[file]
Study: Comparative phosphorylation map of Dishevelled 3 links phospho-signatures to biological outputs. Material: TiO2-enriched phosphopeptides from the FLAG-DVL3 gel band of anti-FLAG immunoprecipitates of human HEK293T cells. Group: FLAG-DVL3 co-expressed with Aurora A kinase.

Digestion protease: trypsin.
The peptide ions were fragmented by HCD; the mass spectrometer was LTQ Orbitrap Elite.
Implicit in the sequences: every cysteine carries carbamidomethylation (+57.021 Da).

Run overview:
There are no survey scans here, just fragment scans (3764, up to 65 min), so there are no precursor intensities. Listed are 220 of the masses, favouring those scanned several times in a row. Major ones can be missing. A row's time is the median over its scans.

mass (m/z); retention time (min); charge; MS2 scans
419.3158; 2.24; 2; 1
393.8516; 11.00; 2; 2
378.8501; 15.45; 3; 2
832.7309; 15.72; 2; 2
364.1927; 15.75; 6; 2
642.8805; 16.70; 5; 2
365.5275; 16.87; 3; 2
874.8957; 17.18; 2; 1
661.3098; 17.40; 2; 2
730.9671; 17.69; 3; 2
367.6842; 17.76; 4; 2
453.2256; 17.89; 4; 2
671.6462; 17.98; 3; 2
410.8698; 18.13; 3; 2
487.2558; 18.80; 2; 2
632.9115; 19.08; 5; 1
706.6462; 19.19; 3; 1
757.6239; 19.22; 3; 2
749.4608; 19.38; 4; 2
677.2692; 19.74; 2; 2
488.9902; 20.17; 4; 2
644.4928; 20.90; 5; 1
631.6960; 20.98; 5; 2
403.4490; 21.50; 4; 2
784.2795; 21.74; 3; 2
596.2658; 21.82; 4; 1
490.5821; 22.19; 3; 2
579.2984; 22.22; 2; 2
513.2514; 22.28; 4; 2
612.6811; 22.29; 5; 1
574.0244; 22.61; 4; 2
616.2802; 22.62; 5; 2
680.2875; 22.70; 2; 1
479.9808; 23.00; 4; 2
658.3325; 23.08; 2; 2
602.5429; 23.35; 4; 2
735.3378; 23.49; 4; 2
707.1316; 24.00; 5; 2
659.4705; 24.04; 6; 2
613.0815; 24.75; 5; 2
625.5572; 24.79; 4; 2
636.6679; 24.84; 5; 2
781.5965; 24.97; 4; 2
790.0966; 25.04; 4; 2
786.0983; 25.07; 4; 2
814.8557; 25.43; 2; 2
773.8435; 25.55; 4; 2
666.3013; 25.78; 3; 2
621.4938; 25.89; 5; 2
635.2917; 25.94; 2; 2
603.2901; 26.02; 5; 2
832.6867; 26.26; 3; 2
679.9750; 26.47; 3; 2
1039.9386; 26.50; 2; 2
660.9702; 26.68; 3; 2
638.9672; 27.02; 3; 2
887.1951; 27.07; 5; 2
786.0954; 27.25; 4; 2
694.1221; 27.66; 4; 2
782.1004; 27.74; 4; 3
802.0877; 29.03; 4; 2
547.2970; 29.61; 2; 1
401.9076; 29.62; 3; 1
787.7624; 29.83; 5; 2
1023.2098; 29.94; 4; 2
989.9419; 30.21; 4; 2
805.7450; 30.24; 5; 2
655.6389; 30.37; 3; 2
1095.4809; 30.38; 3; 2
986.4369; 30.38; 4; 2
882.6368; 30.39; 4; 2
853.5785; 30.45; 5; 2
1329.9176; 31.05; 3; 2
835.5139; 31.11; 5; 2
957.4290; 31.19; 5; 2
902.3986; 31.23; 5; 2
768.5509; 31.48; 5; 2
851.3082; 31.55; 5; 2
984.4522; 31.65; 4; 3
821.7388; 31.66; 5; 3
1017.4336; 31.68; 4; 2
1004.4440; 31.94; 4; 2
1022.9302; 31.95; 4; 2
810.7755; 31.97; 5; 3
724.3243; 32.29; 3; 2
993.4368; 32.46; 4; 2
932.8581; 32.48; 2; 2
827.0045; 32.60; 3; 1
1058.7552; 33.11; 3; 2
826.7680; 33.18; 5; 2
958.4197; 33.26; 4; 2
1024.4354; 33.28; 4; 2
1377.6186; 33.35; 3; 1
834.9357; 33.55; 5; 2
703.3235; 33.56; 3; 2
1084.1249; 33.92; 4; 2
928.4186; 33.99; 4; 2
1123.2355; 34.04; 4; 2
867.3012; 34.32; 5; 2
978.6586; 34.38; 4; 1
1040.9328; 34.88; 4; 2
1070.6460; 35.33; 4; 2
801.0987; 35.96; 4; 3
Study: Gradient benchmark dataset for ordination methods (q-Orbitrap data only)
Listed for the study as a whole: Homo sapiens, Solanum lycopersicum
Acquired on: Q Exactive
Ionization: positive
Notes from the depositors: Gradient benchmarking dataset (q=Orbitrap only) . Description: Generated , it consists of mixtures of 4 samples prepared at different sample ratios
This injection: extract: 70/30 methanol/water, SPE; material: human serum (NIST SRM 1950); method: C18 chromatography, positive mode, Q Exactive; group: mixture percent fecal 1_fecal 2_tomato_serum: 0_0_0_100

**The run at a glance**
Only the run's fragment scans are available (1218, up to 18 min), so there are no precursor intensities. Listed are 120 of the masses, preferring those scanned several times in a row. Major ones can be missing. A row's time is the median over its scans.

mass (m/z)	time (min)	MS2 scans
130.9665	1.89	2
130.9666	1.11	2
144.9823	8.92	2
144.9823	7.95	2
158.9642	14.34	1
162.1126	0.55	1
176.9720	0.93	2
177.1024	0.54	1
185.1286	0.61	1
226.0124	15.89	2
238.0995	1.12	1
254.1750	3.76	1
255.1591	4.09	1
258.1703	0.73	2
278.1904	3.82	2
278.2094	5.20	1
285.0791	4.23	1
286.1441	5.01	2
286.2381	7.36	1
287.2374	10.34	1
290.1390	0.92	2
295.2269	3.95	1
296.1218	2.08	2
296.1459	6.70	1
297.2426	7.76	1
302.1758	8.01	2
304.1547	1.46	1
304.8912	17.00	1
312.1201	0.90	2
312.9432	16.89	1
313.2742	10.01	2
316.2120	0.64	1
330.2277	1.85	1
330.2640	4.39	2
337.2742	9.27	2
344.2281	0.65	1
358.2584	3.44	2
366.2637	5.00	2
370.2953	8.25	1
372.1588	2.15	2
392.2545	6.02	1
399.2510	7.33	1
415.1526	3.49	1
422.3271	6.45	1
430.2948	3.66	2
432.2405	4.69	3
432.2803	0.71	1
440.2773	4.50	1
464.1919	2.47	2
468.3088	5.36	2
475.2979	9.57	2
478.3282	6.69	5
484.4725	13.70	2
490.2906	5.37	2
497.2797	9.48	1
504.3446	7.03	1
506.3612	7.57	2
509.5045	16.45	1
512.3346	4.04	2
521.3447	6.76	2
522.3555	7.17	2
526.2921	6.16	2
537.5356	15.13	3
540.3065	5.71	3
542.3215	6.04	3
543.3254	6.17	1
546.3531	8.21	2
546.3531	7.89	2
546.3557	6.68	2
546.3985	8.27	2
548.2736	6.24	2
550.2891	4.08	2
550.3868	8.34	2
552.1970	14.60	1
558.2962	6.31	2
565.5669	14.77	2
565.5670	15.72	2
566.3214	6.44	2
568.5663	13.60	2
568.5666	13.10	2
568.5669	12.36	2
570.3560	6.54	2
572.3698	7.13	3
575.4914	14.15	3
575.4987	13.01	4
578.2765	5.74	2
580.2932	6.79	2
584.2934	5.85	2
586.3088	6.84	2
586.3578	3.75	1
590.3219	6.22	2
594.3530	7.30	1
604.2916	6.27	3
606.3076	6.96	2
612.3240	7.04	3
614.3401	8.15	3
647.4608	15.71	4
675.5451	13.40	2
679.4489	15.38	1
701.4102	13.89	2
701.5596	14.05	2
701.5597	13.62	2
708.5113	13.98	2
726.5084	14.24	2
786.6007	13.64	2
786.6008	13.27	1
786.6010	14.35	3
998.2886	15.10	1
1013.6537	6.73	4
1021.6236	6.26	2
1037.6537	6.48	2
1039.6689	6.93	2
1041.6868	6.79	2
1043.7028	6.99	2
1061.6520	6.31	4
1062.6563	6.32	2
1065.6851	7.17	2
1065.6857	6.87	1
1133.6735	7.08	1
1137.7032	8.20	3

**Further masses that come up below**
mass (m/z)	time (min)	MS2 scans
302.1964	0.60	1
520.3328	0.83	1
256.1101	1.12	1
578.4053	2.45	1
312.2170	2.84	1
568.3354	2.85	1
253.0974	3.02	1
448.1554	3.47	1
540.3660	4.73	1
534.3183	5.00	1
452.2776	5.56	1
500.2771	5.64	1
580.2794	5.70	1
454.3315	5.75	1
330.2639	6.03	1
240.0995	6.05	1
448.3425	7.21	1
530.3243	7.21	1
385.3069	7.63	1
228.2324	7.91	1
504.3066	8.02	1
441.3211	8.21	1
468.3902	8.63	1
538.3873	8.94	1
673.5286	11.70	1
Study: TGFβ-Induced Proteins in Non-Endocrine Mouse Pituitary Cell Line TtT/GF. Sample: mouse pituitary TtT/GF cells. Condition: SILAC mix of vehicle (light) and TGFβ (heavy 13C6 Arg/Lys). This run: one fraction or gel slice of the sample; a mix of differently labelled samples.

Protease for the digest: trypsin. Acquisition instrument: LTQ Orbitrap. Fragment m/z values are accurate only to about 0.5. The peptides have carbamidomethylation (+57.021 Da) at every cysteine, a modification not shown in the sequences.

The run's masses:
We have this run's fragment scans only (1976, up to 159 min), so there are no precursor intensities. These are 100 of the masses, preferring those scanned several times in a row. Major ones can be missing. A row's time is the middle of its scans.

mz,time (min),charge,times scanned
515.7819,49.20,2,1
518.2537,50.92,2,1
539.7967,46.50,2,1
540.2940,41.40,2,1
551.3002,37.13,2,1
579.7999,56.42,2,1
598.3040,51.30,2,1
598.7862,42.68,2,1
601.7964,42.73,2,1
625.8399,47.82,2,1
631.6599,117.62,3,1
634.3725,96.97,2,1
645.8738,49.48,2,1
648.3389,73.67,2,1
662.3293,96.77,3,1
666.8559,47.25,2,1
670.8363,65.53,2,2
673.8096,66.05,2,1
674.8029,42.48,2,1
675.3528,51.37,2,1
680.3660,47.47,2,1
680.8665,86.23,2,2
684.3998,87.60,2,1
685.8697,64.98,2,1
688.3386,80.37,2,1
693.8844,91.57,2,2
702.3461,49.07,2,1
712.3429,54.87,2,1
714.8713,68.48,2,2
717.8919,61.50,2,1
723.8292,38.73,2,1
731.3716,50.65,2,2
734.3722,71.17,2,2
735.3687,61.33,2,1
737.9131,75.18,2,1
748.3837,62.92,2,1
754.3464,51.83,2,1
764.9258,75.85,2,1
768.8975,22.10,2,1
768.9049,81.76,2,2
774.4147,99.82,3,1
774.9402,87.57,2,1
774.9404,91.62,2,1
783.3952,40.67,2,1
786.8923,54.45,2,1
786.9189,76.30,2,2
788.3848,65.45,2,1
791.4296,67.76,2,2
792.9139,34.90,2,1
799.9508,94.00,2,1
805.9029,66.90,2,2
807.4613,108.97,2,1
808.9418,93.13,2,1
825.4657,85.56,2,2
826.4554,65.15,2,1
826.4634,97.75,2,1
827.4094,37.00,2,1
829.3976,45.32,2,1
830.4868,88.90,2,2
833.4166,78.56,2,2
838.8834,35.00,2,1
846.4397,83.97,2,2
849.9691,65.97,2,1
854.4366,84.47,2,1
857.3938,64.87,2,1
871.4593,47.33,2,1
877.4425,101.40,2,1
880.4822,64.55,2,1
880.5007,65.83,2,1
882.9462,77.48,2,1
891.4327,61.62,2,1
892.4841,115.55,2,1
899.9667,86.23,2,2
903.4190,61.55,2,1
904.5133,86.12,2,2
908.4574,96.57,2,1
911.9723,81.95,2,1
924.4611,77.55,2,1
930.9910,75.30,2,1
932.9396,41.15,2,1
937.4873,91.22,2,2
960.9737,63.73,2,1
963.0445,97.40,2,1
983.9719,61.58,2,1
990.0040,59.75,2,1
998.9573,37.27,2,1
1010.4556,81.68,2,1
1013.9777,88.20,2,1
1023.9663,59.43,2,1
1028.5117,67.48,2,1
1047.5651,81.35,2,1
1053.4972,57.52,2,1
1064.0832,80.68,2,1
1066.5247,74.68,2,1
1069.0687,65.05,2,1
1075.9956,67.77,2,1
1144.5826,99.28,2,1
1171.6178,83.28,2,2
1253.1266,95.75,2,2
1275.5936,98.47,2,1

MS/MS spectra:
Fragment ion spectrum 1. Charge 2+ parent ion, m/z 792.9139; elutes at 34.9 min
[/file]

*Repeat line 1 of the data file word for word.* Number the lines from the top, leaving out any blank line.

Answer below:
Study: Comparative phosphorylation map of Dishevelled 3 links phospho-signatures to biological outputs. Material: TiO2-enriched phosphopeptides from the FLAG-DVL3 gel band of anti-FLAG immunoprecipitates of human HEK293T cells. Group: FLAG-DVL3 co-expressed with Aurora A kinase.